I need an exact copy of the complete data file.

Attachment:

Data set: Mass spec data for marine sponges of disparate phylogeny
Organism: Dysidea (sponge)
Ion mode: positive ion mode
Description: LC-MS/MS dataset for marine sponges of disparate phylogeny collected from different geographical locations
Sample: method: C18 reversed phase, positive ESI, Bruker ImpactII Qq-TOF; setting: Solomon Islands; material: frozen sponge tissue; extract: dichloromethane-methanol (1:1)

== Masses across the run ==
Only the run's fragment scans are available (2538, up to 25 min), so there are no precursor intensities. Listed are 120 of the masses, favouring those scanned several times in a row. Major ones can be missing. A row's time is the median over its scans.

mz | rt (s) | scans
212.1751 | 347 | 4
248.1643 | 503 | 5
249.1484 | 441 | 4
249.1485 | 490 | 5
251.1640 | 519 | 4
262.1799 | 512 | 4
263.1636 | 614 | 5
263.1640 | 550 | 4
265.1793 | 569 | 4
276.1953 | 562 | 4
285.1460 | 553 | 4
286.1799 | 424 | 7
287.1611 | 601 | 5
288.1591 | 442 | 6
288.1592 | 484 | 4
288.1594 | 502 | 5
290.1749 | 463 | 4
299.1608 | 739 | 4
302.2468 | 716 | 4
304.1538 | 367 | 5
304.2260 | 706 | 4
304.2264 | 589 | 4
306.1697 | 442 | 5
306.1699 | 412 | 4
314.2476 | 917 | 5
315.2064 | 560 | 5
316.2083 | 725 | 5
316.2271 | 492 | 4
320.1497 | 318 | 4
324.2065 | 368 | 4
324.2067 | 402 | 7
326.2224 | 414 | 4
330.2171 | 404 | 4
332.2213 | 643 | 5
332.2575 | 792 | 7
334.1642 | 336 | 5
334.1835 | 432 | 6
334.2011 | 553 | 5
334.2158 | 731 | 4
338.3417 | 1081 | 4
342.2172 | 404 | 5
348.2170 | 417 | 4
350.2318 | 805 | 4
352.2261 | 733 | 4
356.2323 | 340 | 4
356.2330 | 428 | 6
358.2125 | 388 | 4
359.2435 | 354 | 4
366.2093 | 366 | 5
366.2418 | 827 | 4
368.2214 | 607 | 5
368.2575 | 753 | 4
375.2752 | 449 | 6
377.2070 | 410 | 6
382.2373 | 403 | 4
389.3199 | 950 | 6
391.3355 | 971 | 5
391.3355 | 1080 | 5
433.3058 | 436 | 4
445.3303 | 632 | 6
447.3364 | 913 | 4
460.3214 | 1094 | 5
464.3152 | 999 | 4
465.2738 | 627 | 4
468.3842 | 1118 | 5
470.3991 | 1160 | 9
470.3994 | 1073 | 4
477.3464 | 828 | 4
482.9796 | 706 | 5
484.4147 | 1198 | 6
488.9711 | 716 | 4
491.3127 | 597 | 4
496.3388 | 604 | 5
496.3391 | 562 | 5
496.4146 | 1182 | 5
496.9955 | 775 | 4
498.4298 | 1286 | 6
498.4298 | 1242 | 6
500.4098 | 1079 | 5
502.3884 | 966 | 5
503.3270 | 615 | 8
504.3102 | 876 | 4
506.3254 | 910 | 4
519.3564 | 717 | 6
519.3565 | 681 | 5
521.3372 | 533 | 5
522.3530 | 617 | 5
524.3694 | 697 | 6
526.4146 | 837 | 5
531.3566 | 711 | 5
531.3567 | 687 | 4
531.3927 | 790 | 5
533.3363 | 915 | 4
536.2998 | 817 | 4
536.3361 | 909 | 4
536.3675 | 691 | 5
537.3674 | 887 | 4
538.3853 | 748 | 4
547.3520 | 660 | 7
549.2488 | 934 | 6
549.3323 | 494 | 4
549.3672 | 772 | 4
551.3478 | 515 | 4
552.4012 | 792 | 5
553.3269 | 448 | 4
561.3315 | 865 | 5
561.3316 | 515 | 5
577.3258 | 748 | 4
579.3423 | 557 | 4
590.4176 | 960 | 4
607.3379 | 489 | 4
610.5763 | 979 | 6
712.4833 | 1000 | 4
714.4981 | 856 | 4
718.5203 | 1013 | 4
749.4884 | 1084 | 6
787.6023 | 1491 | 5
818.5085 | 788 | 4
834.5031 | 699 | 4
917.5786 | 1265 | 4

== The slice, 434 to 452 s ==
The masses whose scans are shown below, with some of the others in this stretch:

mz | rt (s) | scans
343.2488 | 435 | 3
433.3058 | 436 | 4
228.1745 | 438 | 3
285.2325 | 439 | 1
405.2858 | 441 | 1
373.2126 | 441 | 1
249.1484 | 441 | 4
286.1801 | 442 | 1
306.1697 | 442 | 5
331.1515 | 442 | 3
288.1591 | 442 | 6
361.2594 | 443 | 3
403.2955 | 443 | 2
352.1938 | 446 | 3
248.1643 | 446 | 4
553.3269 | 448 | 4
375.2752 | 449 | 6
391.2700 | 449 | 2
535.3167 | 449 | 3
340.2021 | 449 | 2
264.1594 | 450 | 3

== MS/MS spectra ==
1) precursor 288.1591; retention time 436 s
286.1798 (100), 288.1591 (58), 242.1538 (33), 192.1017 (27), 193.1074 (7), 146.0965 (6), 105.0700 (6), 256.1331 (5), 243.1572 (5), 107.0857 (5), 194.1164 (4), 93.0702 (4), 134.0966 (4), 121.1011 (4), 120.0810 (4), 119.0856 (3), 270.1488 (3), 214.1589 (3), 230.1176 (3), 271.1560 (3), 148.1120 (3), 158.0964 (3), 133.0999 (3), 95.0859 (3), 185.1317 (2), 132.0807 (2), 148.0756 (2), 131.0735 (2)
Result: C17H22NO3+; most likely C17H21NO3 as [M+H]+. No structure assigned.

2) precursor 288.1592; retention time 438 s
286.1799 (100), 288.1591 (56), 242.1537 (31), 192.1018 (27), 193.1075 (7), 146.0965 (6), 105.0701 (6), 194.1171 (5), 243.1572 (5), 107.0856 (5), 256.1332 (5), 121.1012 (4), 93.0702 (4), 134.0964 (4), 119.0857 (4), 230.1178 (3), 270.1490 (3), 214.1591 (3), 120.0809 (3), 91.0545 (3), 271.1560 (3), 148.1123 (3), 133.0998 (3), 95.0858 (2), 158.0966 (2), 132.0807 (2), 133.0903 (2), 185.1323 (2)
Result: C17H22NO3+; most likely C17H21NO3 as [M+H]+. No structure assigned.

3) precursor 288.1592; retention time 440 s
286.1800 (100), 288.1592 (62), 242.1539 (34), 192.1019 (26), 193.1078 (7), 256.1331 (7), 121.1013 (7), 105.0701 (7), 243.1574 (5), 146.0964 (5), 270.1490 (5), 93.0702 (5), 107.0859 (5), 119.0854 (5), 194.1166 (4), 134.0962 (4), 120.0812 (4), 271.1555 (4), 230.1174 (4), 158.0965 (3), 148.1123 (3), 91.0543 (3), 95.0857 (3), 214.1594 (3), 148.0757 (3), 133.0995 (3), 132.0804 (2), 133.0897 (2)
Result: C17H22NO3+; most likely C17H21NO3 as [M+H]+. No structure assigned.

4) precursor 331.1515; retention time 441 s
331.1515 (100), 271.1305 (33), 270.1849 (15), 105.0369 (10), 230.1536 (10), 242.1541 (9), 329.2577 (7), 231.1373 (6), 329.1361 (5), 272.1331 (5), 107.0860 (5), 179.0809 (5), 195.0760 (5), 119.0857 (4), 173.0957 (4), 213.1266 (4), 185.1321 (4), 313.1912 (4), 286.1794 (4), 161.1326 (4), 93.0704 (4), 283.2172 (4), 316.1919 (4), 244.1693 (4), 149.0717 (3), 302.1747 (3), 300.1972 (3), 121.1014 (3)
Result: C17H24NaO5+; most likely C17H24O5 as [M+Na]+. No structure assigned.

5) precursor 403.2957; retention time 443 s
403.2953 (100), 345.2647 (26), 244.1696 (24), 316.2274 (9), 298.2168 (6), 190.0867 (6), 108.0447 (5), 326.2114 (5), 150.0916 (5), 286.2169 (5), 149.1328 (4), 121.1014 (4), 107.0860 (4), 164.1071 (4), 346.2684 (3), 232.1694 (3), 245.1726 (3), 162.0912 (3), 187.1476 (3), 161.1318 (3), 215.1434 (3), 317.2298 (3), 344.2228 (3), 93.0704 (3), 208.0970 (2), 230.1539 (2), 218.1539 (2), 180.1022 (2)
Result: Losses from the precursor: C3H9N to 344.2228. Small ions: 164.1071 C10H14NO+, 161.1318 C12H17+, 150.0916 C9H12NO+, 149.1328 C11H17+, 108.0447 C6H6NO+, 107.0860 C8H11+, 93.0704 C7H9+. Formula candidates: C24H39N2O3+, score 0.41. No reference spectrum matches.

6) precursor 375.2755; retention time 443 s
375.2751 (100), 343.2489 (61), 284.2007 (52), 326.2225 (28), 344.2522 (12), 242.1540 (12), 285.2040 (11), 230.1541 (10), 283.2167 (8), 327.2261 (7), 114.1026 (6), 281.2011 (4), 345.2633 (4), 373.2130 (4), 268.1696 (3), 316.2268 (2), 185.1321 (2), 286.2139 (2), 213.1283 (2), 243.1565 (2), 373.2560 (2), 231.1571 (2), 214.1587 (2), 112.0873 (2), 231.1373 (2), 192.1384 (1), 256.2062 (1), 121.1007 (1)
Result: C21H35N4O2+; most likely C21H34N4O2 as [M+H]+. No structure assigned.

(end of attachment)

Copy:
Data set: Mass spec data for marine sponges of disparate phylogeny
Organism: Dysidea (sponge)
Ion mode: positive ion mode
Description: LC-MS/MS dataset for marine sponges of disparate phylogeny collected from different geographical locations
Sample: method: C18 reversed phase, positive ESI, Bruker ImpactII Qq-TOF; setting: Solomon Islands; material: frozen sponge tissue; extract: dichloromethane-methanol (1:1)

== Masses across the run ==
Only the run's fragment scans are available (2538, up to 25 min), so there are no precursor intensities. Listed are 120 of the masses, favouring those scanned several times in a row. Major ones can be missing. A row's time is the median over its scans.

mz | rt (s) | scans
212.1751 | 347 | 4
248.1643 | 503 | 5
249.1484 | 441 | 4
249.1485 | 490 | 5
251.1640 | 519 | 4
262.1799 | 512 | 4
263.1636 | 614 | 5
263.1640 | 550 | 4
265.1793 | 569 | 4
276.1953 | 562 | 4
285.1460 | 553 | 4
286.1799 | 424 | 7
287.1611 | 601 | 5
288.1591 | 442 | 6
288.1592 | 484 | 4
288.1594 | 502 | 5
290.1749 | 463 | 4
299.1608 | 739 | 4
302.2468 | 716 | 4
304.1538 | 367 | 5
304.2260 | 706 | 4
304.2264 | 589 | 4
306.1697 | 442 | 5
306.1699 | 412 | 4
314.2476 | 917 | 5
315.2064 | 560 | 5
316.2083 | 725 | 5
316.2271 | 492 | 4
320.1497 | 318 | 4
324.2065 | 368 | 4
324.2067 | 402 | 7
326.2224 | 414 | 4
330.2171 | 404 | 4
332.2213 | 643 | 5
332.2575 | 792 | 7
334.1642 | 336 | 5
334.1835 | 432 | 6
334.2011 | 553 | 5
334.2158 | 731 | 4
338.3417 | 1081 | 4
342.2172 | 404 | 5
348.2170 | 417 | 4
350.2318 | 805 | 4
352.2261 | 733 | 4
356.2323 | 340 | 4
356.2330 | 428 | 6
358.2125 | 388 | 4
359.2435 | 354 | 4
366.2093 | 366 | 5
366.2418 | 827 | 4
368.2214 | 607 | 5
368.2575 | 753 | 4
375.2752 | 449 | 6
377.2070 | 410 | 6
382.2373 | 403 | 4
389.3199 | 950 | 6
391.3355 | 971 | 5
391.3355 | 1080 | 5
433.3058 | 436 | 4
445.3303 | 632 | 6
447.3364 | 913 | 4
460.3214 | 1094 | 5
464.3152 | 999 | 4
465.2738 | 627 | 4
468.3842 | 1118 | 5
470.3991 | 1160 | 9
470.3994 | 1073 | 4
477.3464 | 828 | 4
482.9796 | 706 | 5
484.4147 | 1198 | 6
488.9711 | 716 | 4
491.3127 | 597 | 4
496.3388 | 604 | 5
496.3391 | 562 | 5
496.4146 | 1182 | 5
496.9955 | 775 | 4
498.4298 | 1286 | 6
498.4298 | 1242 | 6
500.4098 | 1079 | 5
502.3884 | 966 | 5
503.3270 | 615 | 8
504.3102 | 876 | 4
506.3254 | 910 | 4
519.3564 | 717 | 6
519.3565 | 681 | 5
521.3372 | 533 | 5
522.3530 | 617 | 5
524.3694 | 697 | 6
526.4146 | 837 | 5
531.3566 | 711 | 5
531.3567 | 687 | 4
531.3927 | 790 | 5
533.3363 | 915 | 4
536.2998 | 817 | 4
536.3361 | 909 | 4
536.3675 | 691 | 5
537.3674 | 887 | 4
538.3853 | 748 | 4
547.3520 | 660 | 7
549.2488 | 934 | 6
549.3323 | 494 | 4
549.3672 | 772 | 4
551.3478 | 515 | 4
552.4012 | 792 | 5
553.3269 | 448 | 4
561.3315 | 865 | 5
561.3316 | 515 | 5
577.3258 | 748 | 4
579.3423 | 557 | 4
590.4176 | 960 | 4
607.3379 | 489 | 4
610.5763 | 979 | 6
712.4833 | 1000 | 4
714.4981 | 856 | 4
718.5203 | 1013 | 4
749.4884 | 1084 | 6
787.6023 | 1491 | 5
818.5085 | 788 | 4
834.5031 | 699 | 4
917.5786 | 1265 | 4

== The slice, 434 to 452 s ==
The masses whose scans are shown below, with some of the others in this stretch:

mz | rt (s) | scans
343.2488 | 435 | 3
433.3058 | 436 | 4
228.1745 | 438 | 3
285.2325 | 439 | 1
405.2858 | 441 | 1
373.2126 | 441 | 1
249.1484 | 441 | 4
286.1801 | 442 | 1
306.1697 | 442 | 5
331.1515 | 442 | 3
288.1591 | 442 | 6
361.2594 | 443 | 3
403.2955 | 443 | 2
352.1938 | 446 | 3
248.1643 | 446 | 4
553.3269 | 448 | 4
375.2752 | 449 | 6
391.2700 | 449 | 2
535.3167 | 449 | 3
340.2021 | 449 | 2
264.1594 | 450 | 3

== MS/MS spectra ==
1) precursor 288.1591; retention time 436 s
286.1798 (100), 288.1591 (58), 242.1538 (33), 192.1017 (27), 193.1074 (7), 146.0965 (6), 105.0700 (6), 256.1331 (5), 243.1572 (5), 107.0857 (5), 194.1164 (4), 93.0702 (4), 134.0966 (4), 121.1011 (4), 120.0810 (4), 119.0856 (3), 270.1488 (3), 214.1589 (3), 230.1176 (3), 271.1560 (3), 148.1120 (3), 158.0964 (3), 133.0999 (3), 95.0859 (3), 185.1317 (2), 132.0807 (2), 148.0756 (2), 131.0735 (2)
Result: C17H22NO3+; most likely C17H21NO3 as [M+H]+. No structure assigned.

2) precursor 288.1592; retention time 438 s
286.1799 (100), 288.1591 (56), 242.1537 (31), 192.1018 (27), 193.1075 (7), 146.0965 (6), 105.0701 (6), 194.1171 (5), 243.1572 (5), 107.0856 (5), 256.1332 (5), 121.1012 (4), 93.0702 (4), 134.0964 (4), 119.0857 (4), 230.1178 (3), 270.1490 (3), 214.1591 (3), 120.0809 (3), 91.0545 (3), 271.1560 (3), 148.1123 (3), 133.0998 (3), 95.0858 (2), 158.0966 (2), 132.0807 (2), 133.0903 (2), 185.1323 (2)
Result: C17H22NO3+; most likely C17H21NO3 as [M+H]+. No structure assigned.

3) precursor 288.1592; retention time 440 s
286.1800 (100), 288.1592 (62), 242.1539 (34), 192.1019 (26), 193.1078 (7), 256.1331 (7), 121.1013 (7), 105.0701 (7), 243.1574 (5), 146.0964 (5), 270.1490 (5), 93.0702 (5), 107.0859 (5), 119.0854 (5), 194.1166 (4), 134.0962 (4), 120.0812 (4), 271.1555 (4), 230.1174 (4), 158.0965 (3), 148.1123 (3), 91.0543 (3), 95.0857 (3), 214.1594 (3), 148.0757 (3), 133.0995 (3), 132.0804 (2), 133.0897 (2)
Result: C17H22NO3+; most likely C17H21NO3 as [M+H]+. No structure assigned.

4) precursor 331.1515; retention time 441 s
331.1515 (100), 271.1305 (33), 270.1849 (15), 105.0369 (10), 230.1536 (10), 242.1541 (9), 329.2577 (7), 231.1373 (6), 329.1361 (5), 272.1331 (5), 107.0860 (5), 179.0809 (5), 195.0760 (5), 119.0857 (4), 173.0957 (4), 213.1266 (4), 185.1321 (4), 313.1912 (4), 286.1794 (4), 161.1326 (4), 93.0704 (4), 283.2172 (4), 316.1919 (4), 244.1693 (4), 149.0717 (3), 302.1747 (3), 300.1972 (3), 121.1014 (3)
Result: C17H24NaO5+; most likely C17H24O5 as [M+Na]+. No structure assigned.

5) precursor 403.2957; retention time 443 s
403.2953 (100), 345.2647 (26), 244.1696 (24), 316.2274 (9), 298.2168 (6), 190.0867 (6), 108.0447 (5), 326.2114 (5), 150.0916 (5), 286.2169 (5), 149.1328 (4), 121.1014 (4), 107.0860 (4), 164.1071 (4), 346.2684 (3), 232.1694 (3), 245.1726 (3), 162.0912 (3), 187.1476 (3), 161.1318 (3), 215.1434 (3), 317.2298 (3), 344.2228 (3), 93.0704 (3), 208.0970 (2), 230.1539 (2), 218.1539 (2), 180.1022 (2)
Result: Losses from the precursor: C3H9N to 344.2228. Small ions: 164.1071 C10H14NO+, 161.1318 C12H17+, 150.0916 C9H12NO+, 149.1328 C11H17+, 108.0447 C6H6NO+, 107.0860 C8H11+, 93.0704 C7H9+. Formula candidates: C24H39N2O3+, score 0.41. No reference spectrum matches.

6) precursor 375.2755; retention time 443 s
375.2751 (100), 343.2489 (61), 284.2007 (52), 326.2225 (28), 344.2522 (12), 242.1540 (12), 285.2040 (11), 230.1541 (10), 283.2167 (8), 327.2261 (7), 114.1026 (6), 281.2011 (4), 345.2633 (4), 373.2130 (4), 268.1696 (3), 316.2268 (2), 185.1321 (2), 286.2139 (2), 213.1283 (2), 243.1565 (2), 373.2560 (2), 231.1571 (2), 214.1587 (2), 112.0873 (2), 231.1373 (2), 192.1384 (1), 256.2062 (1), 121.1007 (1)
Result: C21H35N4O2+; most likely C21H34N4O2 as [M+H]+. No structure assigned.